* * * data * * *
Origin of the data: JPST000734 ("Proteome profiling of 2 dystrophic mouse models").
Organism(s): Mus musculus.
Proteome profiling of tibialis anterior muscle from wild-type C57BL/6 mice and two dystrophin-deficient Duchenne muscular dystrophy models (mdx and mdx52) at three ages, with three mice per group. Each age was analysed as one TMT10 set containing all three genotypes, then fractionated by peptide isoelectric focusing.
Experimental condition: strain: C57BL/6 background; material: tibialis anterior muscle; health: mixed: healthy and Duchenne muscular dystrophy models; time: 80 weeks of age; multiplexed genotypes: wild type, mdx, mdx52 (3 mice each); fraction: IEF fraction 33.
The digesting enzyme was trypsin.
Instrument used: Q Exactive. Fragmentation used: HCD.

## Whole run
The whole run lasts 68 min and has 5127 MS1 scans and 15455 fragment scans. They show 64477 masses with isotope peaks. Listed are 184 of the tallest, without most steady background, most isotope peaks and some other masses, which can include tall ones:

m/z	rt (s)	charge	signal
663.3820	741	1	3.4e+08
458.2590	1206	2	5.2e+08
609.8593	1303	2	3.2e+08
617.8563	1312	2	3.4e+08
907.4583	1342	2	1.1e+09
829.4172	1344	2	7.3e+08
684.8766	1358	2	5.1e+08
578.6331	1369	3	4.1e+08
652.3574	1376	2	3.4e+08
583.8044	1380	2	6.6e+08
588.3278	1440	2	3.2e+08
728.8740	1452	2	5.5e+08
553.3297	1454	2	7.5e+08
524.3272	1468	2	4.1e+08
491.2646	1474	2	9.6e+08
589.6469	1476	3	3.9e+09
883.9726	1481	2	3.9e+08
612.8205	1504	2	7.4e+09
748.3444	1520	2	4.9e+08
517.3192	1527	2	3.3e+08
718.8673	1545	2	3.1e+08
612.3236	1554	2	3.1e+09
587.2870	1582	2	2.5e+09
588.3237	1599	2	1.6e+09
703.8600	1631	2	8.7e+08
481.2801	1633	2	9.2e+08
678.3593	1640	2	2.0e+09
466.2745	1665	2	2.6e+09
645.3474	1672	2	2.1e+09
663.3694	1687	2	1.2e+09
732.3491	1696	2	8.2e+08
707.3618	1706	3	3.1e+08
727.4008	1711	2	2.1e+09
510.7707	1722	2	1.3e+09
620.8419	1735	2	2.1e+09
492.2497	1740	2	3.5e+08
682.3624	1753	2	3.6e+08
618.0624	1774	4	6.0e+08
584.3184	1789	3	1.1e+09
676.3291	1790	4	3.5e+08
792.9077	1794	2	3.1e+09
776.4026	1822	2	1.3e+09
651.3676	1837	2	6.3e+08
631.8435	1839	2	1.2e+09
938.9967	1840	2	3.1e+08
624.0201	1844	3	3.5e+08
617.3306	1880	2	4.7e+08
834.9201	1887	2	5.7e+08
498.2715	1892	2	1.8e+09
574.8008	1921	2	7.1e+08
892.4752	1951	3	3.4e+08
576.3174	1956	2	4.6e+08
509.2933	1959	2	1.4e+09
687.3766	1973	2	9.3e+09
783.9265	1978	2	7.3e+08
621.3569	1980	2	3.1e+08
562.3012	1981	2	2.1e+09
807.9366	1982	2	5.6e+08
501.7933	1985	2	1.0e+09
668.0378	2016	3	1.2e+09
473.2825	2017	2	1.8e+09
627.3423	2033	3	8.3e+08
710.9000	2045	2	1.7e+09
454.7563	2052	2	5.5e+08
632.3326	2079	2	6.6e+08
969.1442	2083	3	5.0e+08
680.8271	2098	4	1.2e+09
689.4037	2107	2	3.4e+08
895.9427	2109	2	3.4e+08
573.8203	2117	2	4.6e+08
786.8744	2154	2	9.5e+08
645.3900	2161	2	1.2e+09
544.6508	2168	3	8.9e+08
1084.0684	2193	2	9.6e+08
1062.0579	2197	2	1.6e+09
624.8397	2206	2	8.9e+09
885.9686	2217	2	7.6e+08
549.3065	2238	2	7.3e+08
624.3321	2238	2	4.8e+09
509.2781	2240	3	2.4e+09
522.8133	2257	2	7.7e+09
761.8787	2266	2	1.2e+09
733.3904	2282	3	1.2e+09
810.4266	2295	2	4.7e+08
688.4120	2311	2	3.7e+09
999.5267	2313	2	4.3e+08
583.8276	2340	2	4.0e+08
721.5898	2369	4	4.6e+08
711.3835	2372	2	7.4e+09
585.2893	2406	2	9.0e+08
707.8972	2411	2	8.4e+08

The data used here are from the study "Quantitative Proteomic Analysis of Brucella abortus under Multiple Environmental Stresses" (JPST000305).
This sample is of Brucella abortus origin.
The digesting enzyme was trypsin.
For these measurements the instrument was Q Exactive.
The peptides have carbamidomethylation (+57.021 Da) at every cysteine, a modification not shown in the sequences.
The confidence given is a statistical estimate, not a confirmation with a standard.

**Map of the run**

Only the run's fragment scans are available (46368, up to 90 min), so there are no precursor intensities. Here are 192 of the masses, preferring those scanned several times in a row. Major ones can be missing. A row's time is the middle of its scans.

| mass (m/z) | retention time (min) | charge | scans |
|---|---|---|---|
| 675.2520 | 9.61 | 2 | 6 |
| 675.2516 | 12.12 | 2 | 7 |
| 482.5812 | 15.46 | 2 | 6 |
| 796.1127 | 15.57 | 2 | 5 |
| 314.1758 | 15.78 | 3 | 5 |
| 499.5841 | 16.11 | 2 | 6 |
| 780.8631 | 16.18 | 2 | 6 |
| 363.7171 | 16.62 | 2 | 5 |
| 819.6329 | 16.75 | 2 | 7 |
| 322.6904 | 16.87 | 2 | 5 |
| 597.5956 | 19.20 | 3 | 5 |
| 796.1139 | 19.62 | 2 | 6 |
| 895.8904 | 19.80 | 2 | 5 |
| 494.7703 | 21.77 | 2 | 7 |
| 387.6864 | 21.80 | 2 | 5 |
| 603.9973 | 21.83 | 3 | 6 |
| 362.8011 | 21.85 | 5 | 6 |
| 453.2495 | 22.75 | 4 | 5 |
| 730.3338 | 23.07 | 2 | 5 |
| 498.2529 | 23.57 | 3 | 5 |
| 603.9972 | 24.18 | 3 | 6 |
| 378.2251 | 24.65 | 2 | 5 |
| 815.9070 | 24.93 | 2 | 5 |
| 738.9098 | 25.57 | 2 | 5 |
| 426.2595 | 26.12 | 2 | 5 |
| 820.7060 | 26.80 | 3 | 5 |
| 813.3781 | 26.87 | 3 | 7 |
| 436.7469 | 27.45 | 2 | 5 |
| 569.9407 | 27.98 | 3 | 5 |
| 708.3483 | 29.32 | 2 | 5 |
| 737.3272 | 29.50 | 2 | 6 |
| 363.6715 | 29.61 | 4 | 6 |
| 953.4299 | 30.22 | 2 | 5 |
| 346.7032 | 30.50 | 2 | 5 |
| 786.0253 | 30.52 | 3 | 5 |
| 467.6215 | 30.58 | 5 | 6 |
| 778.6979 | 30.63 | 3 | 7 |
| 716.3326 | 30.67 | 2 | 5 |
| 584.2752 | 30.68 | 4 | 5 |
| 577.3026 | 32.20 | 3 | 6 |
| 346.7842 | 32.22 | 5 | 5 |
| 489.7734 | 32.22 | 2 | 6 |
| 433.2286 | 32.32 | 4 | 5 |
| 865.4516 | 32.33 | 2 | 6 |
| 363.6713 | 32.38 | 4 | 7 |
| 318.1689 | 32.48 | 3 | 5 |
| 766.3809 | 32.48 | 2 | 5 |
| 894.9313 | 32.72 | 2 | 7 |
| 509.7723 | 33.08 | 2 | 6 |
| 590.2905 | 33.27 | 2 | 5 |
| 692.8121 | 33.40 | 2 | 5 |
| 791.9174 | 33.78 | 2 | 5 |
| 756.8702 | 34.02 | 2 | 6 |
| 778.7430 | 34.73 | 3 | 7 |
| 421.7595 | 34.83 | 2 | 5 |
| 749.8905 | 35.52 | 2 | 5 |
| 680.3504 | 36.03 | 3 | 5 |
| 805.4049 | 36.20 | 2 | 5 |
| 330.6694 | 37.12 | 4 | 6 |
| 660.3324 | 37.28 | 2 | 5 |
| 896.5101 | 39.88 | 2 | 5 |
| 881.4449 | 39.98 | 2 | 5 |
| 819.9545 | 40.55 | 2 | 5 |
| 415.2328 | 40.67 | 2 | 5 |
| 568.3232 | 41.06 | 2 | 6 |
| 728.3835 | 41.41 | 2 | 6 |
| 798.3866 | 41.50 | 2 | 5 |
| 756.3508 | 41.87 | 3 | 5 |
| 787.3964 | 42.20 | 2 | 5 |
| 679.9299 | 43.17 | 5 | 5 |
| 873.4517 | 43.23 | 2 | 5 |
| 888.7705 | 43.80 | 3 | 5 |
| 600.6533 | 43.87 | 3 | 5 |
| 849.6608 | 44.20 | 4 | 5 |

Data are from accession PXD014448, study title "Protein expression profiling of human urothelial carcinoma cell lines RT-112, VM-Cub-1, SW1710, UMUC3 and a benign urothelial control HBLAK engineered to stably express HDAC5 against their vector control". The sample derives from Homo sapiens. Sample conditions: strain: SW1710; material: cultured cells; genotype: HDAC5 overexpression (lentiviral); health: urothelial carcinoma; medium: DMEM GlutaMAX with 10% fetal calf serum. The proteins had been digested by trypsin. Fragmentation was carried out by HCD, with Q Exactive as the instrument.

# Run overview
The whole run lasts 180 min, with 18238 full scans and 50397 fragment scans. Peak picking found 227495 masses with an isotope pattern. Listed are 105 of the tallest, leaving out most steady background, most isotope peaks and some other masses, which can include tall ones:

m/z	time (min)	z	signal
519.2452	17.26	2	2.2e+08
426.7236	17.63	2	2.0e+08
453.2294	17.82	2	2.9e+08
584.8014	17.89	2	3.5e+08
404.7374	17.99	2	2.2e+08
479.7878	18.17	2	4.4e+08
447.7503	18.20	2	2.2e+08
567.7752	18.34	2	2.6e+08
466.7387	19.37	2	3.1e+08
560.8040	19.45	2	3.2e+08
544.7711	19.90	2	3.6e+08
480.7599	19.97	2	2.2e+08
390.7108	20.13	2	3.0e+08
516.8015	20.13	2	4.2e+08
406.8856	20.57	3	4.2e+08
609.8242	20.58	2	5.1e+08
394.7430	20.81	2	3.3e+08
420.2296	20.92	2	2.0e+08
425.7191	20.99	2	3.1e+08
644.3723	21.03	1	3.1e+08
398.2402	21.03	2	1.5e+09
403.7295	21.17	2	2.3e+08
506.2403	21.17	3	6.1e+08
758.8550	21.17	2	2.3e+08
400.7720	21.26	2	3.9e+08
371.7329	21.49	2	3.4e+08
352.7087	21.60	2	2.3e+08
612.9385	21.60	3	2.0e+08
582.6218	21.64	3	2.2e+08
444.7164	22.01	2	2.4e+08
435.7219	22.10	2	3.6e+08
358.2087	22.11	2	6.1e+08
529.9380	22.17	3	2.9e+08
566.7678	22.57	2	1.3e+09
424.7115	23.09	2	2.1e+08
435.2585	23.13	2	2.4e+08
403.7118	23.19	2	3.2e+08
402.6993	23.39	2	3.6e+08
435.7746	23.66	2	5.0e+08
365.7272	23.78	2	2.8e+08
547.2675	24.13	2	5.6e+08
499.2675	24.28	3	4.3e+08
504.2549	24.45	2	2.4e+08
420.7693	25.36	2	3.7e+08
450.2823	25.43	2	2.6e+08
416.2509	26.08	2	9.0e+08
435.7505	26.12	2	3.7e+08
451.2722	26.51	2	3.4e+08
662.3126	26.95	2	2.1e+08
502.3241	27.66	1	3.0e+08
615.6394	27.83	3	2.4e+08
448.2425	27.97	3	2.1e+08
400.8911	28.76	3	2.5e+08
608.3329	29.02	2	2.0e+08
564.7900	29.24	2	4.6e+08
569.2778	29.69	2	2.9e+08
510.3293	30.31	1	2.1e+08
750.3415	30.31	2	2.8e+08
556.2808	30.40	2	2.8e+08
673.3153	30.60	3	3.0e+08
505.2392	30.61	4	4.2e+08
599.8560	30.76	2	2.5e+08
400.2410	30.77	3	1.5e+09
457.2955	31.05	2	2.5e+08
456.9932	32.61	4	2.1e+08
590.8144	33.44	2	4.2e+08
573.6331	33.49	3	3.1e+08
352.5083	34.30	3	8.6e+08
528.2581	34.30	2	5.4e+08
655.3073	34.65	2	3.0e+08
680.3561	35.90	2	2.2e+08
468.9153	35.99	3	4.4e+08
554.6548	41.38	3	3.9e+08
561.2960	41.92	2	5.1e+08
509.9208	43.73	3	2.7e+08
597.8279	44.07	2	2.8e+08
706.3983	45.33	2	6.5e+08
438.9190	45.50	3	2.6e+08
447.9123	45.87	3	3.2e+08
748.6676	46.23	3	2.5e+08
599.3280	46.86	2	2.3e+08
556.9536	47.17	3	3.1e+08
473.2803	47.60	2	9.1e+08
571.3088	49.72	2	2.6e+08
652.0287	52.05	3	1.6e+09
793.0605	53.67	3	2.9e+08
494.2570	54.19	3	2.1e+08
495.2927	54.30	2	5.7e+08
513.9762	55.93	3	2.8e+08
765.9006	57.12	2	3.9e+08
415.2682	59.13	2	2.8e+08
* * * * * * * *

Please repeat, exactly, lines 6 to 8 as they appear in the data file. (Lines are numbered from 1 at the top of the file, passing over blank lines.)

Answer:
Instrument used: Q Exactive. Fragmentation used: HCD.

## Whole run
The whole run lasts 68 min and has 5127 MS1 scans and 15455 fragment scans. They show 64477 masses with isotope peaks. Listed are 184 of the tallest, without most steady background, most isotope peaks and some other masses, which can include tall ones: